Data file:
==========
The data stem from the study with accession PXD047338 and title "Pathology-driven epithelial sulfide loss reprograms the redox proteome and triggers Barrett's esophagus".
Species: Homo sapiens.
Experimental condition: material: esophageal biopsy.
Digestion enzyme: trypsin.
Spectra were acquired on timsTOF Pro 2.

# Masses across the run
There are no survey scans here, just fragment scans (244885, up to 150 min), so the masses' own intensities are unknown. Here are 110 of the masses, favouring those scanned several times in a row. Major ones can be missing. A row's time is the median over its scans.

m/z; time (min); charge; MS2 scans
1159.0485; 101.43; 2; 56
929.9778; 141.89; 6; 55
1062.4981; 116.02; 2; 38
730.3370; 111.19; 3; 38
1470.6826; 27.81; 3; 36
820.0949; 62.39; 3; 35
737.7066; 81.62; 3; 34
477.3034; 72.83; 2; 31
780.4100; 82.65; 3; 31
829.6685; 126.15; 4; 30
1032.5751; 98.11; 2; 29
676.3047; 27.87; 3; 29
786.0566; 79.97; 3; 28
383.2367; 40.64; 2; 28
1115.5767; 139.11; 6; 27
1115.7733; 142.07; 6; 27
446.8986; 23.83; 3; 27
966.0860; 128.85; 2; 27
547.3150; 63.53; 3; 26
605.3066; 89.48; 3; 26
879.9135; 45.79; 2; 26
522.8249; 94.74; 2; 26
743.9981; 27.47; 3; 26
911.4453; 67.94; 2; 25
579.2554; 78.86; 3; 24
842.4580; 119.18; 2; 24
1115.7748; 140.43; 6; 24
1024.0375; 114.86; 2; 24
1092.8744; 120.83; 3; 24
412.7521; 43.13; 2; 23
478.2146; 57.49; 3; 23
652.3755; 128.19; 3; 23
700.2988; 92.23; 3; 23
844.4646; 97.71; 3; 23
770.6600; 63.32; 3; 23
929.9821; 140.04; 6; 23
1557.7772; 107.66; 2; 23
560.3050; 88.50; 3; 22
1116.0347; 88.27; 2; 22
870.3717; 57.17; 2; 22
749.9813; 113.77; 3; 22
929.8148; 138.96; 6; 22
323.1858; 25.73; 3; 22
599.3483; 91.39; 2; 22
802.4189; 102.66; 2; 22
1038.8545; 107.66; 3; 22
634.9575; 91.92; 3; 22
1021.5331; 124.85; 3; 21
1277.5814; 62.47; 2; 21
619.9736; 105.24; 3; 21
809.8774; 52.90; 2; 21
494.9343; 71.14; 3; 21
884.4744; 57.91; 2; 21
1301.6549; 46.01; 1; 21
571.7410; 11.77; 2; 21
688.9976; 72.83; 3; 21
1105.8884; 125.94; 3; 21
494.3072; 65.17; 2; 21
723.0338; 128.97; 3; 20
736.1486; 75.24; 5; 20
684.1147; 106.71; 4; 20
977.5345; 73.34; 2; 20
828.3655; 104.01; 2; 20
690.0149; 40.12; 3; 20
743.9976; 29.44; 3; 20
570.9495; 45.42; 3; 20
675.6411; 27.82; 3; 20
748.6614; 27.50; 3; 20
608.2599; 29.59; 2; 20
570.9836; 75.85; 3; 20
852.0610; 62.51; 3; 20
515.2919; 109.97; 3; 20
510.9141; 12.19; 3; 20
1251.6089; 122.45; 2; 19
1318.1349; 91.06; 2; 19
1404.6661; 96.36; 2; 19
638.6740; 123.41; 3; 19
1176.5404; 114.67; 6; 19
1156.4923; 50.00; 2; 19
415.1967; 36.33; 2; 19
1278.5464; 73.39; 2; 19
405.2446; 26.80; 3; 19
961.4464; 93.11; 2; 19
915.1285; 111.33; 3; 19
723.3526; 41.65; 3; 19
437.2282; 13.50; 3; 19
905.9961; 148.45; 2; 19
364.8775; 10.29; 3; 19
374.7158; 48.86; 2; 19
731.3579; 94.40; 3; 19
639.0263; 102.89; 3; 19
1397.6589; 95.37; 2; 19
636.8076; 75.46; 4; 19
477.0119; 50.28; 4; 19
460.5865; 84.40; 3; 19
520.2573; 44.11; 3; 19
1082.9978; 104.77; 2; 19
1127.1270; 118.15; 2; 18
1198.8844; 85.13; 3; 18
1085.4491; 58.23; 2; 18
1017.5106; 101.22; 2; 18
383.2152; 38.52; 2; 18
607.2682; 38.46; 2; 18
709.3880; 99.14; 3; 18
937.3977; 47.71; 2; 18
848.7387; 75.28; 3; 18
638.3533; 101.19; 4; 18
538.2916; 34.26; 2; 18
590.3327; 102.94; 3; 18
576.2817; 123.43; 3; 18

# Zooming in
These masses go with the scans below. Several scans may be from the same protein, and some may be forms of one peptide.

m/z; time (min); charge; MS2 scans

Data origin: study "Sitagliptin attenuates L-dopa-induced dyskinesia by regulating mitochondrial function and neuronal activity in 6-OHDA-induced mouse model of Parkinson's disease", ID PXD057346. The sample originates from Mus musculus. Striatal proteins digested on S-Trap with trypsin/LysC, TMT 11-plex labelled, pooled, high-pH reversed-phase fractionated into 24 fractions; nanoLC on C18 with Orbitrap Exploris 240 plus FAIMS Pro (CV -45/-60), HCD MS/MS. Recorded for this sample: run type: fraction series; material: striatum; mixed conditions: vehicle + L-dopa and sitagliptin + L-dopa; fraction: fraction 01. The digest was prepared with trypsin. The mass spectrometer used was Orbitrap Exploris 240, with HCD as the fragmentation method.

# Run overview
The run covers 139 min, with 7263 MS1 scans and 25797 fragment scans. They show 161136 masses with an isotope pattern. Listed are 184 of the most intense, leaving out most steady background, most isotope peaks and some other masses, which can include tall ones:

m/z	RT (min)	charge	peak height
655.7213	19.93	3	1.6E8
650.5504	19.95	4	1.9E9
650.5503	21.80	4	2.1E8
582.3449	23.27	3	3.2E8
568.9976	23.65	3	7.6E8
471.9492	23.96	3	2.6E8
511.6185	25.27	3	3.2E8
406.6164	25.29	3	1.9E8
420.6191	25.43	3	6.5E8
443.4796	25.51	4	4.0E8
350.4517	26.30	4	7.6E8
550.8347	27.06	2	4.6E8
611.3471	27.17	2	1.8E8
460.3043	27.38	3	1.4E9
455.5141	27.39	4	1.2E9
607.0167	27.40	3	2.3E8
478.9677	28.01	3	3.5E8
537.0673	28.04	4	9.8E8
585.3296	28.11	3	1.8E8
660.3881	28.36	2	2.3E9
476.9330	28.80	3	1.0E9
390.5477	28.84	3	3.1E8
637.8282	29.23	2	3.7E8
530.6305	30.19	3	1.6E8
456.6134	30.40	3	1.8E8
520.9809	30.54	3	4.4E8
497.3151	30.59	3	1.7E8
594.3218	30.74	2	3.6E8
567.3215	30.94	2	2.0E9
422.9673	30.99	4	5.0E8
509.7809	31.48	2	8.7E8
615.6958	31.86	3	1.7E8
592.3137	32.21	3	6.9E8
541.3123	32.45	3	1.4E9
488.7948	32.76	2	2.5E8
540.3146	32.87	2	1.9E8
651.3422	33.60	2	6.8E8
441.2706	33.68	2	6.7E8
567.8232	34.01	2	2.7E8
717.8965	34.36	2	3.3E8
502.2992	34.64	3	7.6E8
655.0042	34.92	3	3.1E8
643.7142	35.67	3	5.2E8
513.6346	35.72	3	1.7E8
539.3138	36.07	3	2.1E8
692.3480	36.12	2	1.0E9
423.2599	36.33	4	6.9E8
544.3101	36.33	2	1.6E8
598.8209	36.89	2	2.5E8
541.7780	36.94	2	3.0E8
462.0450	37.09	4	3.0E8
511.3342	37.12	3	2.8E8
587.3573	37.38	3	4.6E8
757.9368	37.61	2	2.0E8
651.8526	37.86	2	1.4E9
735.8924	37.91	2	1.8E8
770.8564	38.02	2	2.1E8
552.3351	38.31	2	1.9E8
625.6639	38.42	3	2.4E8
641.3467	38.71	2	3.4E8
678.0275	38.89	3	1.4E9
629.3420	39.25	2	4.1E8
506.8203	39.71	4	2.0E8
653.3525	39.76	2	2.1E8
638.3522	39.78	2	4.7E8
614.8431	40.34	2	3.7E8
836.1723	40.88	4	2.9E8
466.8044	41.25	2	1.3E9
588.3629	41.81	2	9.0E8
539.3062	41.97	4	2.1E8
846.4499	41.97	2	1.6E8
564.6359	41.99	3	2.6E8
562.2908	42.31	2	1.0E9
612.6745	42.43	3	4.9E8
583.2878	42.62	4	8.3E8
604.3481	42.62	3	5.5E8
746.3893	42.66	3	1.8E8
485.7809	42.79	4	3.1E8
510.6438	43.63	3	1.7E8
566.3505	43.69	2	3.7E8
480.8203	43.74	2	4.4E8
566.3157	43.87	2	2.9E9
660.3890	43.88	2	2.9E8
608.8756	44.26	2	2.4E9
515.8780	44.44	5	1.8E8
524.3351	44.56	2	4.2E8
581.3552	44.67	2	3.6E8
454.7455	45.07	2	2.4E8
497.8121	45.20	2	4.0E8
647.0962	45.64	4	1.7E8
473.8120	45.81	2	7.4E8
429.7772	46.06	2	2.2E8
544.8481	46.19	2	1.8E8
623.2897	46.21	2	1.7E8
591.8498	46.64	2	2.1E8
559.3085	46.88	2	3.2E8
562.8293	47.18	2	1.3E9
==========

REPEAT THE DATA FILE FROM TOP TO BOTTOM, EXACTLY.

The data stem from the study with accession PXD047338 and title "Pathology-driven epithelial sulfide loss reprograms the redox proteome and triggers Barrett's esophagus".
Species: Homo sapiens.
Experimental condition: material: esophageal biopsy.
Digestion enzyme: trypsin.
Spectra were acquired on timsTOF Pro 2.

# Masses across the run
There are no survey scans here, just fragment scans (244885, up to 150 min), so the masses' own intensities are unknown. Here are 110 of the masses, favouring those scanned several times in a row. Major ones can be missing. A row's time is the median over its scans.

m/z; time (min); charge; MS2 scans
1159.0485; 101.43; 2; 56
929.9778; 141.89; 6; 55
1062.4981; 116.02; 2; 38
730.3370; 111.19; 3; 38
1470.6826; 27.81; 3; 36
820.0949; 62.39; 3; 35
737.7066; 81.62; 3; 34
477.3034; 72.83; 2; 31
780.4100; 82.65; 3; 31
829.6685; 126.15; 4; 30
1032.5751; 98.11; 2; 29
676.3047; 27.87; 3; 29
786.0566; 79.97; 3; 28
383.2367; 40.64; 2; 28
1115.5767; 139.11; 6; 27
1115.7733; 142.07; 6; 27
446.8986; 23.83; 3; 27
966.0860; 128.85; 2; 27
547.3150; 63.53; 3; 26
605.3066; 89.48; 3; 26
879.9135; 45.79; 2; 26
522.8249; 94.74; 2; 26
743.9981; 27.47; 3; 26
911.4453; 67.94; 2; 25
579.2554; 78.86; 3; 24
842.4580; 119.18; 2; 24
1115.7748; 140.43; 6; 24
1024.0375; 114.86; 2; 24
1092.8744; 120.83; 3; 24
412.7521; 43.13; 2; 23
478.2146; 57.49; 3; 23
652.3755; 128.19; 3; 23
700.2988; 92.23; 3; 23
844.4646; 97.71; 3; 23
770.6600; 63.32; 3; 23
929.9821; 140.04; 6; 23
1557.7772; 107.66; 2; 23
560.3050; 88.50; 3; 22
1116.0347; 88.27; 2; 22
870.3717; 57.17; 2; 22
749.9813; 113.77; 3; 22
929.8148; 138.96; 6; 22
323.1858; 25.73; 3; 22
599.3483; 91.39; 2; 22
802.4189; 102.66; 2; 22
1038.8545; 107.66; 3; 22
634.9575; 91.92; 3; 22
1021.5331; 124.85; 3; 21
1277.5814; 62.47; 2; 21
619.9736; 105.24; 3; 21
809.8774; 52.90; 2; 21
494.9343; 71.14; 3; 21
884.4744; 57.91; 2; 21
1301.6549; 46.01; 1; 21
571.7410; 11.77; 2; 21
688.9976; 72.83; 3; 21
1105.8884; 125.94; 3; 21
494.3072; 65.17; 2; 21
723.0338; 128.97; 3; 20
736.1486; 75.24; 5; 20
684.1147; 106.71; 4; 20
977.5345; 73.34; 2; 20
828.3655; 104.01; 2; 20
690.0149; 40.12; 3; 20
743.9976; 29.44; 3; 20
570.9495; 45.42; 3; 20
675.6411; 27.82; 3; 20
748.6614; 27.50; 3; 20
608.2599; 29.59; 2; 20
570.9836; 75.85; 3; 20
852.0610; 62.51; 3; 20
515.2919; 109.97; 3; 20
510.9141; 12.19; 3; 20
1251.6089; 122.45; 2; 19
1318.1349; 91.06; 2; 19
1404.6661; 96.36; 2; 19
638.6740; 123.41; 3; 19
1176.5404; 114.67; 6; 19
1156.4923; 50.00; 2; 19
415.1967; 36.33; 2; 19
1278.5464; 73.39; 2; 19
405.2446; 26.80; 3; 19
961.4464; 93.11; 2; 19
915.1285; 111.33; 3; 19
723.3526; 41.65; 3; 19
437.2282; 13.50; 3; 19
905.9961; 148.45; 2; 19
364.8775; 10.29; 3; 19
374.7158; 48.86; 2; 19
731.3579; 94.40; 3; 19
639.0263; 102.89; 3; 19
1397.6589; 95.37; 2; 19
636.8076; 75.46; 4; 19
477.0119; 50.28; 4; 19
460.5865; 84.40; 3; 19
520.2573; 44.11; 3; 19
1082.9978; 104.77; 2; 19
1127.1270; 118.15; 2; 18
1198.8844; 85.13; 3; 18
1085.4491; 58.23; 2; 18
1017.5106; 101.22; 2; 18
383.2152; 38.52; 2; 18
607.2682; 38.46; 2; 18
709.3880; 99.14; 3; 18
937.3977; 47.71; 2; 18
848.7387; 75.28; 3; 18
638.3533; 101.19; 4; 18
538.2916; 34.26; 2; 18
590.3327; 102.94; 3; 18
576.2817; 123.43; 3; 18

# Zooming in
These masses go with the scans below. Several scans may be from the same protein, and some may be forms of one peptide.

m/z; time (min); charge; MS2 scans

Data origin: study "Sitagliptin attenuates L-dopa-induced dyskinesia by regulating mitochondrial function and neuronal activity in 6-OHDA-induced mouse model of Parkinson's disease", ID PXD057346. The sample originates from Mus musculus. Striatal proteins digested on S-Trap with trypsin/LysC, TMT 11-plex labelled, pooled, high-pH reversed-phase fractionated into 24 fractions; nanoLC on C18 with Orbitrap Exploris 240 plus FAIMS Pro (CV -45/-60), HCD MS/MS. Recorded for this sample: run type: fraction series; material: striatum; mixed conditions: vehicle + L-dopa and sitagliptin + L-dopa; fraction: fraction 01. The digest was prepared with trypsin. The mass spectrometer used was Orbitrap Exploris 240, with HCD as the fragmentation method.

# Run overview
The run covers 139 min, with 7263 MS1 scans and 25797 fragment scans. They show 161136 masses with an isotope pattern. Listed are 184 of the most intense, leaving out most steady background, most isotope peaks and some other masses, which can include tall ones:

m/z	RT (min)	charge	peak height
655.7213	19.93	3	1.6E8
650.5504	19.95	4	1.9E9
650.5503	21.80	4	2.1E8
582.3449	23.27	3	3.2E8
568.9976	23.65	3	7.6E8
471.9492	23.96	3	2.6E8
511.6185	25.27	3	3.2E8
406.6164	25.29	3	1.9E8
420.6191	25.43	3	6.5E8
443.4796	25.51	4	4.0E8
350.4517	26.30	4	7.6E8
550.8347	27.06	2	4.6E8
611.3471	27.17	2	1.8E8
460.3043	27.38	3	1.4E9
455.5141	27.39	4	1.2E9
607.0167	27.40	3	2.3E8
478.9677	28.01	3	3.5E8
537.0673	28.04	4	9.8E8
585.3296	28.11	3	1.8E8
660.3881	28.36	2	2.3E9
476.9330	28.80	3	1.0E9
390.5477	28.84	3	3.1E8
637.8282	29.23	2	3.7E8
530.6305	30.19	3	1.6E8
456.6134	30.40	3	1.8E8
520.9809	30.54	3	4.4E8
497.3151	30.59	3	1.7E8
594.3218	30.74	2	3.6E8
567.3215	30.94	2	2.0E9
422.9673	30.99	4	5.0E8
509.7809	31.48	2	8.7E8
615.6958	31.86	3	1.7E8
592.3137	32.21	3	6.9E8
541.3123	32.45	3	1.4E9
488.7948	32.76	2	2.5E8
540.3146	32.87	2	1.9E8
651.3422	33.60	2	6.8E8
441.2706	33.68	2	6.7E8
567.8232	34.01	2	2.7E8
717.8965	34.36	2	3.3E8
502.2992	34.64	3	7.6E8
655.0042	34.92	3	3.1E8
643.7142	35.67	3	5.2E8
513.6346	35.72	3	1.7E8
539.3138	36.07	3	2.1E8
692.3480	36.12	2	1.0E9
423.2599	36.33	4	6.9E8
544.3101	36.33	2	1.6E8
598.8209	36.89	2	2.5E8
541.7780	36.94	2	3.0E8
462.0450	37.09	4	3.0E8
511.3342	37.12	3	2.8E8
587.3573	37.38	3	4.6E8
757.9368	37.61	2	2.0E8
651.8526	37.86	2	1.4E9
735.8924	37.91	2	1.8E8
770.8564	38.02	2	2.1E8
552.3351	38.31	2	1.9E8
625.6639	38.42	3	2.4E8
641.3467	38.71	2	3.4E8
678.0275	38.89	3	1.4E9
629.3420	39.25	2	4.1E8
506.8203	39.71	4	2.0E8
653.3525	39.76	2	2.1E8
638.3522	39.78	2	4.7E8
614.8431	40.34	2	3.7E8
836.1723	40.88	4	2.9E8
466.8044	41.25	2	1.3E9
588.3629	41.81	2	9.0E8
539.3062	41.97	4	2.1E8
846.4499	41.97	2	1.6E8
564.6359	41.99	3	2.6E8
562.2908	42.31	2	1.0E9
612.6745	42.43	3	4.9E8
583.2878	42.62	4	8.3E8
604.3481	42.62	3	5.5E8
746.3893	42.66	3	1.8E8
485.7809	42.79	4	3.1E8
510.6438	43.63	3	1.7E8
566.3505	43.69	2	3.7E8
480.8203	43.74	2	4.4E8
566.3157	43.87	2	2.9E9
660.3890	43.88	2	2.9E8
608.8756	44.26	2	2.4E9
515.8780	44.44	5	1.8E8
524.3351	44.56	2	4.2E8
581.3552	44.67	2	3.6E8
454.7455	45.07	2	2.4E8
497.8121	45.20	2	4.0E8
647.0962	45.64	4	1.7E8
473.8120	45.81	2	7.4E8
429.7772	46.06	2	2.2E8
544.8481	46.19	2	1.8E8
623.2897	46.21	2	1.7E8
591.8498	46.64	2	2.1E8
559.3085	46.88	2	3.2E8
562.8293	47.18	2	1.3E9